Use cases are a widespread adopted technique for recording requirements. One of the sections (in the Cockburn format) is named "Stakeholders and Interests", and it reports... stakeholders AND interests. ALWAYS use it. Forget a stakeholder and you'll miss his interests, and as you can guess this is NOT good.
Cockburn uses a candy machine as an example: you interact with a candy machine to get a candy, so you're the user. If the manufacturer did not hold into account the interests of the seller (make money out of selling you candies) the candy machine would not ask you any money, but would give you free candies. That would make you happy, but it would make the seller unhappy. It would be very expensive to recollect all the candy machines on the market, go back to design, build new machines and redistribute them, let alone all the free candies gone with the wind.
The same happens with software, and it is a worse phenomenon as it is much easier to forget a stakeholder.
I recently witnessed a situation in which the headquarter superimposed a software to other offices without taking into account the real needs of the final users (yes, it holds for both extremes) but oversimplifying the business model. That was not an act of power nor stupidity, it simply was what they thought was best - and they had their reasons. Unluckily now they're back to formula, and a meeting has been scheduled to gather more requirements that can satisfy these stakeholders. Everyone would have saved a lot of time, and a lot of money as well (as one of the latest activities was an almost pointless meeting with more than twenty managers).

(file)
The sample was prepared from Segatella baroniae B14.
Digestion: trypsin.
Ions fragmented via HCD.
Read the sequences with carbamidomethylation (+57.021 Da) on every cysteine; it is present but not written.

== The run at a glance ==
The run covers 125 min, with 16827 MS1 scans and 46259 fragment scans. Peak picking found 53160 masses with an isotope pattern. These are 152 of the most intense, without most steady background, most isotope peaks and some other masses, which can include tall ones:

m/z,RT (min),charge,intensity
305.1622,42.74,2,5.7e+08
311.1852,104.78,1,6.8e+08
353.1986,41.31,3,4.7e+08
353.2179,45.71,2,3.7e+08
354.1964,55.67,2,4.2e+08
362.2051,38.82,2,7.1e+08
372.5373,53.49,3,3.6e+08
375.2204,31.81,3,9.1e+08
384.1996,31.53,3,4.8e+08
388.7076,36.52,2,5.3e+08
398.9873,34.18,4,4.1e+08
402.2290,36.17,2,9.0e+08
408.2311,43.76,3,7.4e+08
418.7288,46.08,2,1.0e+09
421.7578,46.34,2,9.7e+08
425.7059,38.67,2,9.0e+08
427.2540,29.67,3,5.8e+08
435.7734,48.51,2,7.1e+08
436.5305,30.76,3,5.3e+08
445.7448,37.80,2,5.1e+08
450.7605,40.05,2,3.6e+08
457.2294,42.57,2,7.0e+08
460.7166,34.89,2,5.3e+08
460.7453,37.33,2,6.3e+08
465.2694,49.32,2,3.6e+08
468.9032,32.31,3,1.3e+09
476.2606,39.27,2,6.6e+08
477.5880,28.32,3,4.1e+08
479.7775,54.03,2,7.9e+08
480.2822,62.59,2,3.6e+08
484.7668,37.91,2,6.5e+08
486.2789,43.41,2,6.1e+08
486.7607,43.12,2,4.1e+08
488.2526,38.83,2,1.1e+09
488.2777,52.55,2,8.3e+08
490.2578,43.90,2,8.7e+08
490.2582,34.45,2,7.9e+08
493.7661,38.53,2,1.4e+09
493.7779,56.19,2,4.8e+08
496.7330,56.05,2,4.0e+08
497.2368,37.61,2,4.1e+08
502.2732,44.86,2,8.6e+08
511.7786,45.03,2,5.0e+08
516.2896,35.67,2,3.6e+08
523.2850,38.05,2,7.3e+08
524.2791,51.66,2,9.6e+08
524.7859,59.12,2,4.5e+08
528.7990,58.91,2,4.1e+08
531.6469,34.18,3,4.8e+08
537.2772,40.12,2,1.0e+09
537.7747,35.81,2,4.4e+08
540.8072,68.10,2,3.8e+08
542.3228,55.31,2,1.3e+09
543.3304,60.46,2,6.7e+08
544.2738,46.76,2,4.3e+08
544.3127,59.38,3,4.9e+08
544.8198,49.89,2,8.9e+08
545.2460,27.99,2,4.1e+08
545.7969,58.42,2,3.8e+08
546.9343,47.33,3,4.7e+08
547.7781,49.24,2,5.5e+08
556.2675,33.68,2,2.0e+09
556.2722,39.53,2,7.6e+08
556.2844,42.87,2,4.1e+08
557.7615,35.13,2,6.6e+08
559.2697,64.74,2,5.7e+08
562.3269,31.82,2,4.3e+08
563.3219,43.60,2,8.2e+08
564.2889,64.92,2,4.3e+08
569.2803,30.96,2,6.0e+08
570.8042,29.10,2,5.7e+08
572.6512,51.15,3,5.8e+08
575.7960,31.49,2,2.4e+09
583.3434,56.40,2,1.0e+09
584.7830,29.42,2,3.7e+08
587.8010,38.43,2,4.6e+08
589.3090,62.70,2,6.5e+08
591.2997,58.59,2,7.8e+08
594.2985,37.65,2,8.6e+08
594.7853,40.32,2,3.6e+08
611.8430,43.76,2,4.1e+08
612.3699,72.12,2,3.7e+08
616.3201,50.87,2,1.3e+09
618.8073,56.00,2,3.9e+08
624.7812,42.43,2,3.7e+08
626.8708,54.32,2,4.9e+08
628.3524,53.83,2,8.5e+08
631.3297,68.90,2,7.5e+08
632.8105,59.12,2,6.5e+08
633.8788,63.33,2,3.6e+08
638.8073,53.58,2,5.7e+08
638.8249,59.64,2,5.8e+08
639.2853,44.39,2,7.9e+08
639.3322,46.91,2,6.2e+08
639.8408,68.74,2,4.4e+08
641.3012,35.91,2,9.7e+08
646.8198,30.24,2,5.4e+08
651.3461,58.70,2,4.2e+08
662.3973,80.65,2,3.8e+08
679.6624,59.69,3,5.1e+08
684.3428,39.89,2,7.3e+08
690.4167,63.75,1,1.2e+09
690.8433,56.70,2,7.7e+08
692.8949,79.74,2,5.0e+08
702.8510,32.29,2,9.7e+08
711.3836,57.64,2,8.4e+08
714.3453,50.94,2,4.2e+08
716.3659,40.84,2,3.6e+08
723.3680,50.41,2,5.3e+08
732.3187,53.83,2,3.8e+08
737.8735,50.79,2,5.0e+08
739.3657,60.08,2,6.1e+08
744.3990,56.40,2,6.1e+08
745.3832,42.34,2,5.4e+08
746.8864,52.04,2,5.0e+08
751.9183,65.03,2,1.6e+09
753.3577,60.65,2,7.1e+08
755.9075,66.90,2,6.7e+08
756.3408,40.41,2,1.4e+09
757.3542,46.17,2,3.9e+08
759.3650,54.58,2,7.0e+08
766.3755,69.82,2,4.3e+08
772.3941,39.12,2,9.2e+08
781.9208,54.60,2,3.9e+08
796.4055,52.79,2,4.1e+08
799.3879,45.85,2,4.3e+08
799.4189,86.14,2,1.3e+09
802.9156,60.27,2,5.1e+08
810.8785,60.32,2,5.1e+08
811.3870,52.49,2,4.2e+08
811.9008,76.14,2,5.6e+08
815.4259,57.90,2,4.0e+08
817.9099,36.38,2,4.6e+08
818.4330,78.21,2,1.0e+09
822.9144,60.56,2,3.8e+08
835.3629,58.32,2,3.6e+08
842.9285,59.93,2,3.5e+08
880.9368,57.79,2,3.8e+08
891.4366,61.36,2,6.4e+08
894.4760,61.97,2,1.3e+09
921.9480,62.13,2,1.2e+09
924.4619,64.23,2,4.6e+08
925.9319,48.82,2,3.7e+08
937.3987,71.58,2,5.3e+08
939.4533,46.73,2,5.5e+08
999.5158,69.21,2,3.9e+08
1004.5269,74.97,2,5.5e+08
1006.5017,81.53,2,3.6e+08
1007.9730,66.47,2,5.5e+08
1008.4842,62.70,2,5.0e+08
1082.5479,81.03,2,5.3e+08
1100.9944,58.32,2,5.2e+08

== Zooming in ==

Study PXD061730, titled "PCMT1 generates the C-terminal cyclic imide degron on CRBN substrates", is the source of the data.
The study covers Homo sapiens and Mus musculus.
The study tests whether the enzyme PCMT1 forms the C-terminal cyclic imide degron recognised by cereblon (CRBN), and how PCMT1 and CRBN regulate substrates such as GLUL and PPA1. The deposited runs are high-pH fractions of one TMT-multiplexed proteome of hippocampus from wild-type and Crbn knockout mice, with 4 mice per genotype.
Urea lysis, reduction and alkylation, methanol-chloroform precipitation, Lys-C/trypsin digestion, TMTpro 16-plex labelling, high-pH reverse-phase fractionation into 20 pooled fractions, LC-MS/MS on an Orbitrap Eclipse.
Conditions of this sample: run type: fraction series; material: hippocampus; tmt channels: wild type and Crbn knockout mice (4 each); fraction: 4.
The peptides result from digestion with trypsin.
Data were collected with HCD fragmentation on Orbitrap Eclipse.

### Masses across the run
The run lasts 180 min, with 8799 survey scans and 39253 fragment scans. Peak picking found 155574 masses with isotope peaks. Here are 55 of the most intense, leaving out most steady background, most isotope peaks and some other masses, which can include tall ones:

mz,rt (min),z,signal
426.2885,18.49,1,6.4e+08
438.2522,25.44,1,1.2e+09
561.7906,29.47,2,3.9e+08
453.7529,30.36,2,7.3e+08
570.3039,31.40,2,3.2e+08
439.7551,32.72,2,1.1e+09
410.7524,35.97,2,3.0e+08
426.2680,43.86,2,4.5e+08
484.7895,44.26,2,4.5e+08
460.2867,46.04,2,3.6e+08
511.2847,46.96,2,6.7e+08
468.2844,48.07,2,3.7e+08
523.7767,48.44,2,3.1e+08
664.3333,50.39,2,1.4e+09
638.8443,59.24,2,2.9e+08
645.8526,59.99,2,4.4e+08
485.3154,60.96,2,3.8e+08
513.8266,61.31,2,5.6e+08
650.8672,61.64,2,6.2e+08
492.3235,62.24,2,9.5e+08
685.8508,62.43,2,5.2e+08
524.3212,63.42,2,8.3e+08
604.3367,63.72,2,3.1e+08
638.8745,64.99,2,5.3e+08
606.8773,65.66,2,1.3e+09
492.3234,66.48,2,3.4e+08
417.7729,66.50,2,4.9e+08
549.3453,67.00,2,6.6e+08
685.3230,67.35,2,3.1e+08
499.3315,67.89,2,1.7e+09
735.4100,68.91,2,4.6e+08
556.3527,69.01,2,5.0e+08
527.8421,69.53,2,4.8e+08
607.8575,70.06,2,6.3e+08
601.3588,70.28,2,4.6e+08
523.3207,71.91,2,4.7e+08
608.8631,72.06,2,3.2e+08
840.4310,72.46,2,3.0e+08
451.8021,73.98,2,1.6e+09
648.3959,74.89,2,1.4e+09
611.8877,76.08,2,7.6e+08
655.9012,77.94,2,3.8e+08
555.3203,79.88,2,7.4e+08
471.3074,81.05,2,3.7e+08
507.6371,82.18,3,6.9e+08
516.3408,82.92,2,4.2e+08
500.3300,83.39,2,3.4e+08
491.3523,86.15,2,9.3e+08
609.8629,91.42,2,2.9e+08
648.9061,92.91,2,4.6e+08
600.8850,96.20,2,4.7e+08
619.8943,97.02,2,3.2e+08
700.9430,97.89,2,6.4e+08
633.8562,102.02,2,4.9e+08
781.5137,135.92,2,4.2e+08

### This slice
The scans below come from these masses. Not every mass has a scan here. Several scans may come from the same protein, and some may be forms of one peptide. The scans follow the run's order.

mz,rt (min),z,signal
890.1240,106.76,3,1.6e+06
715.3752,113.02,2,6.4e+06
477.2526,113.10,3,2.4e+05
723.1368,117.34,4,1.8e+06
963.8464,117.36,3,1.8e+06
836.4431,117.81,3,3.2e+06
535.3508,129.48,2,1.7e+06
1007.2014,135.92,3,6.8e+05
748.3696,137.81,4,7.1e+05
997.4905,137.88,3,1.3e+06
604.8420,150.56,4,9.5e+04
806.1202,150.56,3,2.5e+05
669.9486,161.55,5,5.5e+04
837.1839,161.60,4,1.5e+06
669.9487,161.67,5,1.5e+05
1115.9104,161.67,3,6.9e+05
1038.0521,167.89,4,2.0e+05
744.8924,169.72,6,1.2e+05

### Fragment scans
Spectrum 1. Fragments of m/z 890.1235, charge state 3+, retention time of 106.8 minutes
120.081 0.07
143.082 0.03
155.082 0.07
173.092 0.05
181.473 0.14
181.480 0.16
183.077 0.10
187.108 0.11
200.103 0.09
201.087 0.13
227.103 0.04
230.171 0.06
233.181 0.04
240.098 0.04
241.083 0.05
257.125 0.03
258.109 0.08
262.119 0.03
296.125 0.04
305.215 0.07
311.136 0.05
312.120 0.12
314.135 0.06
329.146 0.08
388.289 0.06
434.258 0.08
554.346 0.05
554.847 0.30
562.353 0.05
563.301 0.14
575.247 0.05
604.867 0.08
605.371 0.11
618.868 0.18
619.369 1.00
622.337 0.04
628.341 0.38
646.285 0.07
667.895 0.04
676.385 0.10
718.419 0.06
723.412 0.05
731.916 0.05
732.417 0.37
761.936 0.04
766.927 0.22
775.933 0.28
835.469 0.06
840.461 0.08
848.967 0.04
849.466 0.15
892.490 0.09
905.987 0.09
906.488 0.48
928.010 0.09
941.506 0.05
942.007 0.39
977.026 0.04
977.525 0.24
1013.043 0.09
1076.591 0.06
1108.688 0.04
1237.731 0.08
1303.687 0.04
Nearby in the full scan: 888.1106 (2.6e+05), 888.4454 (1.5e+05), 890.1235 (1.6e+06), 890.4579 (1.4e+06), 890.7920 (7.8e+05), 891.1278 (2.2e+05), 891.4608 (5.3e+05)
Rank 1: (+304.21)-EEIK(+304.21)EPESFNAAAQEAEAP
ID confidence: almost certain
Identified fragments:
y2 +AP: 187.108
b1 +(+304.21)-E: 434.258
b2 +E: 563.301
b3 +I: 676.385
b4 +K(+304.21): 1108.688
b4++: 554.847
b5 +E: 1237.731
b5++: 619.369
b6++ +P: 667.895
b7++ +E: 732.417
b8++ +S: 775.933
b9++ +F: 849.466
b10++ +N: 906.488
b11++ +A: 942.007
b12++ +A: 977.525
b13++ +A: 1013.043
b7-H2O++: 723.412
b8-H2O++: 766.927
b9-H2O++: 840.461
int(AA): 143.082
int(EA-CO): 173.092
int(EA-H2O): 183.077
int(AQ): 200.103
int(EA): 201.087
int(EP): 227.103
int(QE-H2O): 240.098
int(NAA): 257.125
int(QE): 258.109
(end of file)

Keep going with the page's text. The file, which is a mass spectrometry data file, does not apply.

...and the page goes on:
The problem was magnified by the fact that the software was a tool to use in a change management process, namely the first step to computerization and standardization of workgroup activities, which is already noteworthy per se. And, as change management involves people, it is never easy nor simple, as people normally resist changes. This time the persons involved (that were stakeholders AND users) did not understand the message (one of the reasons for resistance) because it was not conveyed in their language, and that brings us to another consideration.
Eric Evans asserts that everyone involved in a project should speak the very same language (he calls it "Ubiquitous Language"), and that a great investment has to be done in discovering and defining it: it will definitely pay off. Do it. It is the language that drives development, understand the language and you'll understand the requirements, thus you'll deploy more suitable software.
So to summarize: do not forget any stakeholder AND find a common language.